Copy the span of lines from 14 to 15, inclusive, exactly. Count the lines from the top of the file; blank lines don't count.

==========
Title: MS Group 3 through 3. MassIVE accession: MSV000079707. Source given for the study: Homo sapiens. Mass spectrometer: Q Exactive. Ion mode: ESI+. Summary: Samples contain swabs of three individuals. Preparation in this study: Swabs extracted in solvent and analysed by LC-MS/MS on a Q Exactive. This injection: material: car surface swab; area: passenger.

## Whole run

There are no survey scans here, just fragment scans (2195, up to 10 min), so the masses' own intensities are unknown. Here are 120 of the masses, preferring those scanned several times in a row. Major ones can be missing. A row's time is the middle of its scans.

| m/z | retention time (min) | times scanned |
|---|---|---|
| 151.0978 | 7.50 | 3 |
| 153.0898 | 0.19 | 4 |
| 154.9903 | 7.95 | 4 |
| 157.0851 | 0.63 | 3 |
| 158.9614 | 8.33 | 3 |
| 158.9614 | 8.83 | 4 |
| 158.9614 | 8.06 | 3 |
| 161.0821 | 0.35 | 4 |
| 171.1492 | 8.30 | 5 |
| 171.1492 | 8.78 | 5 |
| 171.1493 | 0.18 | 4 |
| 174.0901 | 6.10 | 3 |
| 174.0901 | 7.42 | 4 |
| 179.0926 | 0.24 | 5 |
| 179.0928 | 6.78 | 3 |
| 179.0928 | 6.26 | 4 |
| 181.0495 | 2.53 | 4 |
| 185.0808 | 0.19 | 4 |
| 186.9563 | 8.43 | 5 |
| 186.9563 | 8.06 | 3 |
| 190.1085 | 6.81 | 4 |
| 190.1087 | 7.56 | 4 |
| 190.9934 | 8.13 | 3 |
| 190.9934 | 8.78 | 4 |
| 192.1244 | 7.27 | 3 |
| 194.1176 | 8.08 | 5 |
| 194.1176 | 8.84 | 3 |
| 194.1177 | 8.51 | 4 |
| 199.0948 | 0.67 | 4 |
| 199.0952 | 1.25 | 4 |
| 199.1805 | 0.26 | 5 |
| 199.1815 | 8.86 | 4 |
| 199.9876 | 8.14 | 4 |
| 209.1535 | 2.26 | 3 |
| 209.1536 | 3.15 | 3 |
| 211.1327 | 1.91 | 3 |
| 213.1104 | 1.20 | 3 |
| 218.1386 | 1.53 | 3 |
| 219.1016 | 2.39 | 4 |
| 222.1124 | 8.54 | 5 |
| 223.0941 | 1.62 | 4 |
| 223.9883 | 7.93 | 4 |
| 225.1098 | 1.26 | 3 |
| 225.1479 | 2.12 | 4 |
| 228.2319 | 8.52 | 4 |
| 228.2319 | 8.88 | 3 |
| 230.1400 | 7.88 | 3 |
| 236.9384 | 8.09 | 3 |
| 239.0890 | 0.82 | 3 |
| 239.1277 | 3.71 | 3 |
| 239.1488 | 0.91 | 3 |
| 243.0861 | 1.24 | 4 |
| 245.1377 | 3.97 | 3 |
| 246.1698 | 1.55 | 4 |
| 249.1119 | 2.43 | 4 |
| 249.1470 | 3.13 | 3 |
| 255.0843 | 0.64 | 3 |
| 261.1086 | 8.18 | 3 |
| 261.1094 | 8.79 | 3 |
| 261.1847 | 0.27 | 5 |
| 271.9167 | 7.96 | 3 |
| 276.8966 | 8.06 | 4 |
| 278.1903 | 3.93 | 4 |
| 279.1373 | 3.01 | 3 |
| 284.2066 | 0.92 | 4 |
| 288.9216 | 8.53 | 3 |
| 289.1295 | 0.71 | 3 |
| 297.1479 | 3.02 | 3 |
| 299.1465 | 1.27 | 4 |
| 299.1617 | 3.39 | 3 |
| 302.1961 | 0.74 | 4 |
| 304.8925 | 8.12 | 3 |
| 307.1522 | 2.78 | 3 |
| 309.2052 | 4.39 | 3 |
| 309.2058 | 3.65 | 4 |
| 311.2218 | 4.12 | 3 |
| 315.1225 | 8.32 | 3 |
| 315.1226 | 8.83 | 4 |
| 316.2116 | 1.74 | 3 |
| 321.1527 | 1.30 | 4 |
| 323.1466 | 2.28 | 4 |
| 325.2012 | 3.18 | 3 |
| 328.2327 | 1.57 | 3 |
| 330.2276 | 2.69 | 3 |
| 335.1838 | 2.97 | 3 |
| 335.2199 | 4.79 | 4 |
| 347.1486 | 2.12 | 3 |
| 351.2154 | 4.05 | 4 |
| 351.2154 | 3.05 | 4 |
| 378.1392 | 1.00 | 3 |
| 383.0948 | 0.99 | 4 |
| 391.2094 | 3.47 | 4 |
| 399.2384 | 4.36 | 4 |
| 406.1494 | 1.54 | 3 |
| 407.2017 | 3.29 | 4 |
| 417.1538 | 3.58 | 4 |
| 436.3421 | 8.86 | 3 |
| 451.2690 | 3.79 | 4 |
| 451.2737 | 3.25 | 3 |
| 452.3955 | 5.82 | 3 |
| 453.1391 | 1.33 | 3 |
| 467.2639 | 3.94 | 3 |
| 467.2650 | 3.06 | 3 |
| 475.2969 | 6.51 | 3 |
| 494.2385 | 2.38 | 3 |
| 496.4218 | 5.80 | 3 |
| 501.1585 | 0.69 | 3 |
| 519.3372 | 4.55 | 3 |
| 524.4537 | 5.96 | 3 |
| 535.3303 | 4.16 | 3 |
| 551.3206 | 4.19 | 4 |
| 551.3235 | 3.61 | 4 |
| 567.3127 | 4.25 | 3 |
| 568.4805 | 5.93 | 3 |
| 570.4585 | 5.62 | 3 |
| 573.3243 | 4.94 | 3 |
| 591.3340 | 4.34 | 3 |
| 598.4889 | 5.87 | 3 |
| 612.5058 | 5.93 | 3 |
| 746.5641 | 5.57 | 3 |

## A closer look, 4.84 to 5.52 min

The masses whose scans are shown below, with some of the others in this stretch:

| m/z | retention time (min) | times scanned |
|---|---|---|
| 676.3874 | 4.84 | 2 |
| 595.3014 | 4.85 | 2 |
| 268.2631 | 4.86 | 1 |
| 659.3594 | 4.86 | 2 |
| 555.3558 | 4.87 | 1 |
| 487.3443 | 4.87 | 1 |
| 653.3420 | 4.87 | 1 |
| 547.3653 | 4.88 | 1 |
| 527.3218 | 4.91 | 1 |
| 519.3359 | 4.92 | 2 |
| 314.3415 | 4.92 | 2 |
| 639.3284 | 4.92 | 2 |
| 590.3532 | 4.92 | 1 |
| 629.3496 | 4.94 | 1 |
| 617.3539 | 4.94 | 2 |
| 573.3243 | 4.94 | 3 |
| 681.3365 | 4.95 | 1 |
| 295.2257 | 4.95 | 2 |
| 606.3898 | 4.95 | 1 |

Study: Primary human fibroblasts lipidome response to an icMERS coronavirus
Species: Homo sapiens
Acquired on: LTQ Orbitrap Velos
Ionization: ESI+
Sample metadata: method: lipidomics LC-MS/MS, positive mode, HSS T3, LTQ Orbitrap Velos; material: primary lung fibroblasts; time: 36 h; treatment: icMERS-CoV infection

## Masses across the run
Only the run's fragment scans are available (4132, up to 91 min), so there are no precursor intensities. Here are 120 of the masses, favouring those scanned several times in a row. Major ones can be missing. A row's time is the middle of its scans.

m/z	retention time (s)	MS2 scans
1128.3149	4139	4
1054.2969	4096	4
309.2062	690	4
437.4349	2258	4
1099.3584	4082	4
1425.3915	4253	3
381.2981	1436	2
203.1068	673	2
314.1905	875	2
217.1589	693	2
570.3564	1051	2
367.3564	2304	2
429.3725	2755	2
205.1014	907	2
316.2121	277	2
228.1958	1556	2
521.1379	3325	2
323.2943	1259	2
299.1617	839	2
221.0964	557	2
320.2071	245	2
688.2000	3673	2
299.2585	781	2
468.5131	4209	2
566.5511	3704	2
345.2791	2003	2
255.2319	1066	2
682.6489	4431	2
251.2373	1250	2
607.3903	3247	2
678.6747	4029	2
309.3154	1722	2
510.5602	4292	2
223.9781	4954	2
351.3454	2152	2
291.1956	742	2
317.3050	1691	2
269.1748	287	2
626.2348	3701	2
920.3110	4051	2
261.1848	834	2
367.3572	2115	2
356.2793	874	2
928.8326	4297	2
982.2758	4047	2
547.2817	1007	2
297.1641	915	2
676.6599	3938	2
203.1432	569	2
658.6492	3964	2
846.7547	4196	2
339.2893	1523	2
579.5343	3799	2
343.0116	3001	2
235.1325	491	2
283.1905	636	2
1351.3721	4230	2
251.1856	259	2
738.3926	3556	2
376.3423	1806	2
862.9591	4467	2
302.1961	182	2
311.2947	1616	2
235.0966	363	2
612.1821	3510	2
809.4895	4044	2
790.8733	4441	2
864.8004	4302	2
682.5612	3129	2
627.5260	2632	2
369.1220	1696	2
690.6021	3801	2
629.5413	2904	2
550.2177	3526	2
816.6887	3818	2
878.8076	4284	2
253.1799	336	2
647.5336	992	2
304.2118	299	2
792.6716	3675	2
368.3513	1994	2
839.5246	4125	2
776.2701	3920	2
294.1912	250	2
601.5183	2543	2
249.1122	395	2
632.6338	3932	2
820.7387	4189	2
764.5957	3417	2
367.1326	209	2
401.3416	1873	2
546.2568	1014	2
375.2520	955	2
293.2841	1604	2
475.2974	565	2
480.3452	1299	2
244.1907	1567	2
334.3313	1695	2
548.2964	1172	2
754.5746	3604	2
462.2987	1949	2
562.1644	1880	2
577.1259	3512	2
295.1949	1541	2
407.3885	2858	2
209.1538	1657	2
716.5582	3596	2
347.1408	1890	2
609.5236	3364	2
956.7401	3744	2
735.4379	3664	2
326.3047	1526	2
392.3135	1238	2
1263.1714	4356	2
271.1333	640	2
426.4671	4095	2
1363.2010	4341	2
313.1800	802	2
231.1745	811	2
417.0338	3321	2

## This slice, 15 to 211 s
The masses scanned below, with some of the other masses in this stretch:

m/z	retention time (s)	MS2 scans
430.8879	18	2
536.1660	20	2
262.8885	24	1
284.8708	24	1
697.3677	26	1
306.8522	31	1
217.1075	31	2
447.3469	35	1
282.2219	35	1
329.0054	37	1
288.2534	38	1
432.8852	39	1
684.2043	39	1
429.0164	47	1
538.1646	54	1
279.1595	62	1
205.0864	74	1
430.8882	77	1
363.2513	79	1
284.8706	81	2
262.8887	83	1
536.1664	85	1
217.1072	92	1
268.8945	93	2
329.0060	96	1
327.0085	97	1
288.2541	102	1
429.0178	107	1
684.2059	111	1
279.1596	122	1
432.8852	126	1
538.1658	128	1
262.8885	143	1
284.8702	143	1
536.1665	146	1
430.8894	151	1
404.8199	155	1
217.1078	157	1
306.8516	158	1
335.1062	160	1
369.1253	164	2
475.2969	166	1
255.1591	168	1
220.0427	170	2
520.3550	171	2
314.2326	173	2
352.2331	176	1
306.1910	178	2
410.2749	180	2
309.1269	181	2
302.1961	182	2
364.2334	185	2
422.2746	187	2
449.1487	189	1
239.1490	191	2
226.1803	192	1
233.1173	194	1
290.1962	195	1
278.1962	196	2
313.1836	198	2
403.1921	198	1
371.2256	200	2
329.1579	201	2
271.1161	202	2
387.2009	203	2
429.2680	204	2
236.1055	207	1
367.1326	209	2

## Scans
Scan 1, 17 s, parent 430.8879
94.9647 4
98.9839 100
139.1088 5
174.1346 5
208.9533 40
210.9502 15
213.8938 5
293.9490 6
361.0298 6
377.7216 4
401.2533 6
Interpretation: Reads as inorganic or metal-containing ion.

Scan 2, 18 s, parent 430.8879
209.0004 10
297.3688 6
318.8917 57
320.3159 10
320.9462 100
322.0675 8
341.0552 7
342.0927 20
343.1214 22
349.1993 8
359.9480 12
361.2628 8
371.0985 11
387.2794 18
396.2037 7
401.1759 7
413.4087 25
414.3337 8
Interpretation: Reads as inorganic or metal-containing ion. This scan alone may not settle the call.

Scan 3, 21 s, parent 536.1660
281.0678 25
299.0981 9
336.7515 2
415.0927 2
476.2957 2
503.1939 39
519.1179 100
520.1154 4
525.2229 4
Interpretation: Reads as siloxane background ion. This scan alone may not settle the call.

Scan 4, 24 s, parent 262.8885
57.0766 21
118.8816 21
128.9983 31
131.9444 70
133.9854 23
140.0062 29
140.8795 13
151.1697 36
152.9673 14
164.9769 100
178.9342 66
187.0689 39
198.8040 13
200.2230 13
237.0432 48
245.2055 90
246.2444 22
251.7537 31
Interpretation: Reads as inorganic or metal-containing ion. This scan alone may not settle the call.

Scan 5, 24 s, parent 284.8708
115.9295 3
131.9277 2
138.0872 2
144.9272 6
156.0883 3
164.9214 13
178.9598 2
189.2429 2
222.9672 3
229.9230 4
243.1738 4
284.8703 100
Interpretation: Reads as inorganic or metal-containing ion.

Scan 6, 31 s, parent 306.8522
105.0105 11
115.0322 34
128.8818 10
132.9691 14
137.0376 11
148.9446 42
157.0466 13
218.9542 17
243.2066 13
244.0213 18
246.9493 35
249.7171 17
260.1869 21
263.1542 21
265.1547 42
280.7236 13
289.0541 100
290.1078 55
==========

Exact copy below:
| 171.1492 | 8.30 | 5 |
| 171.1492 | 8.78 | 5 |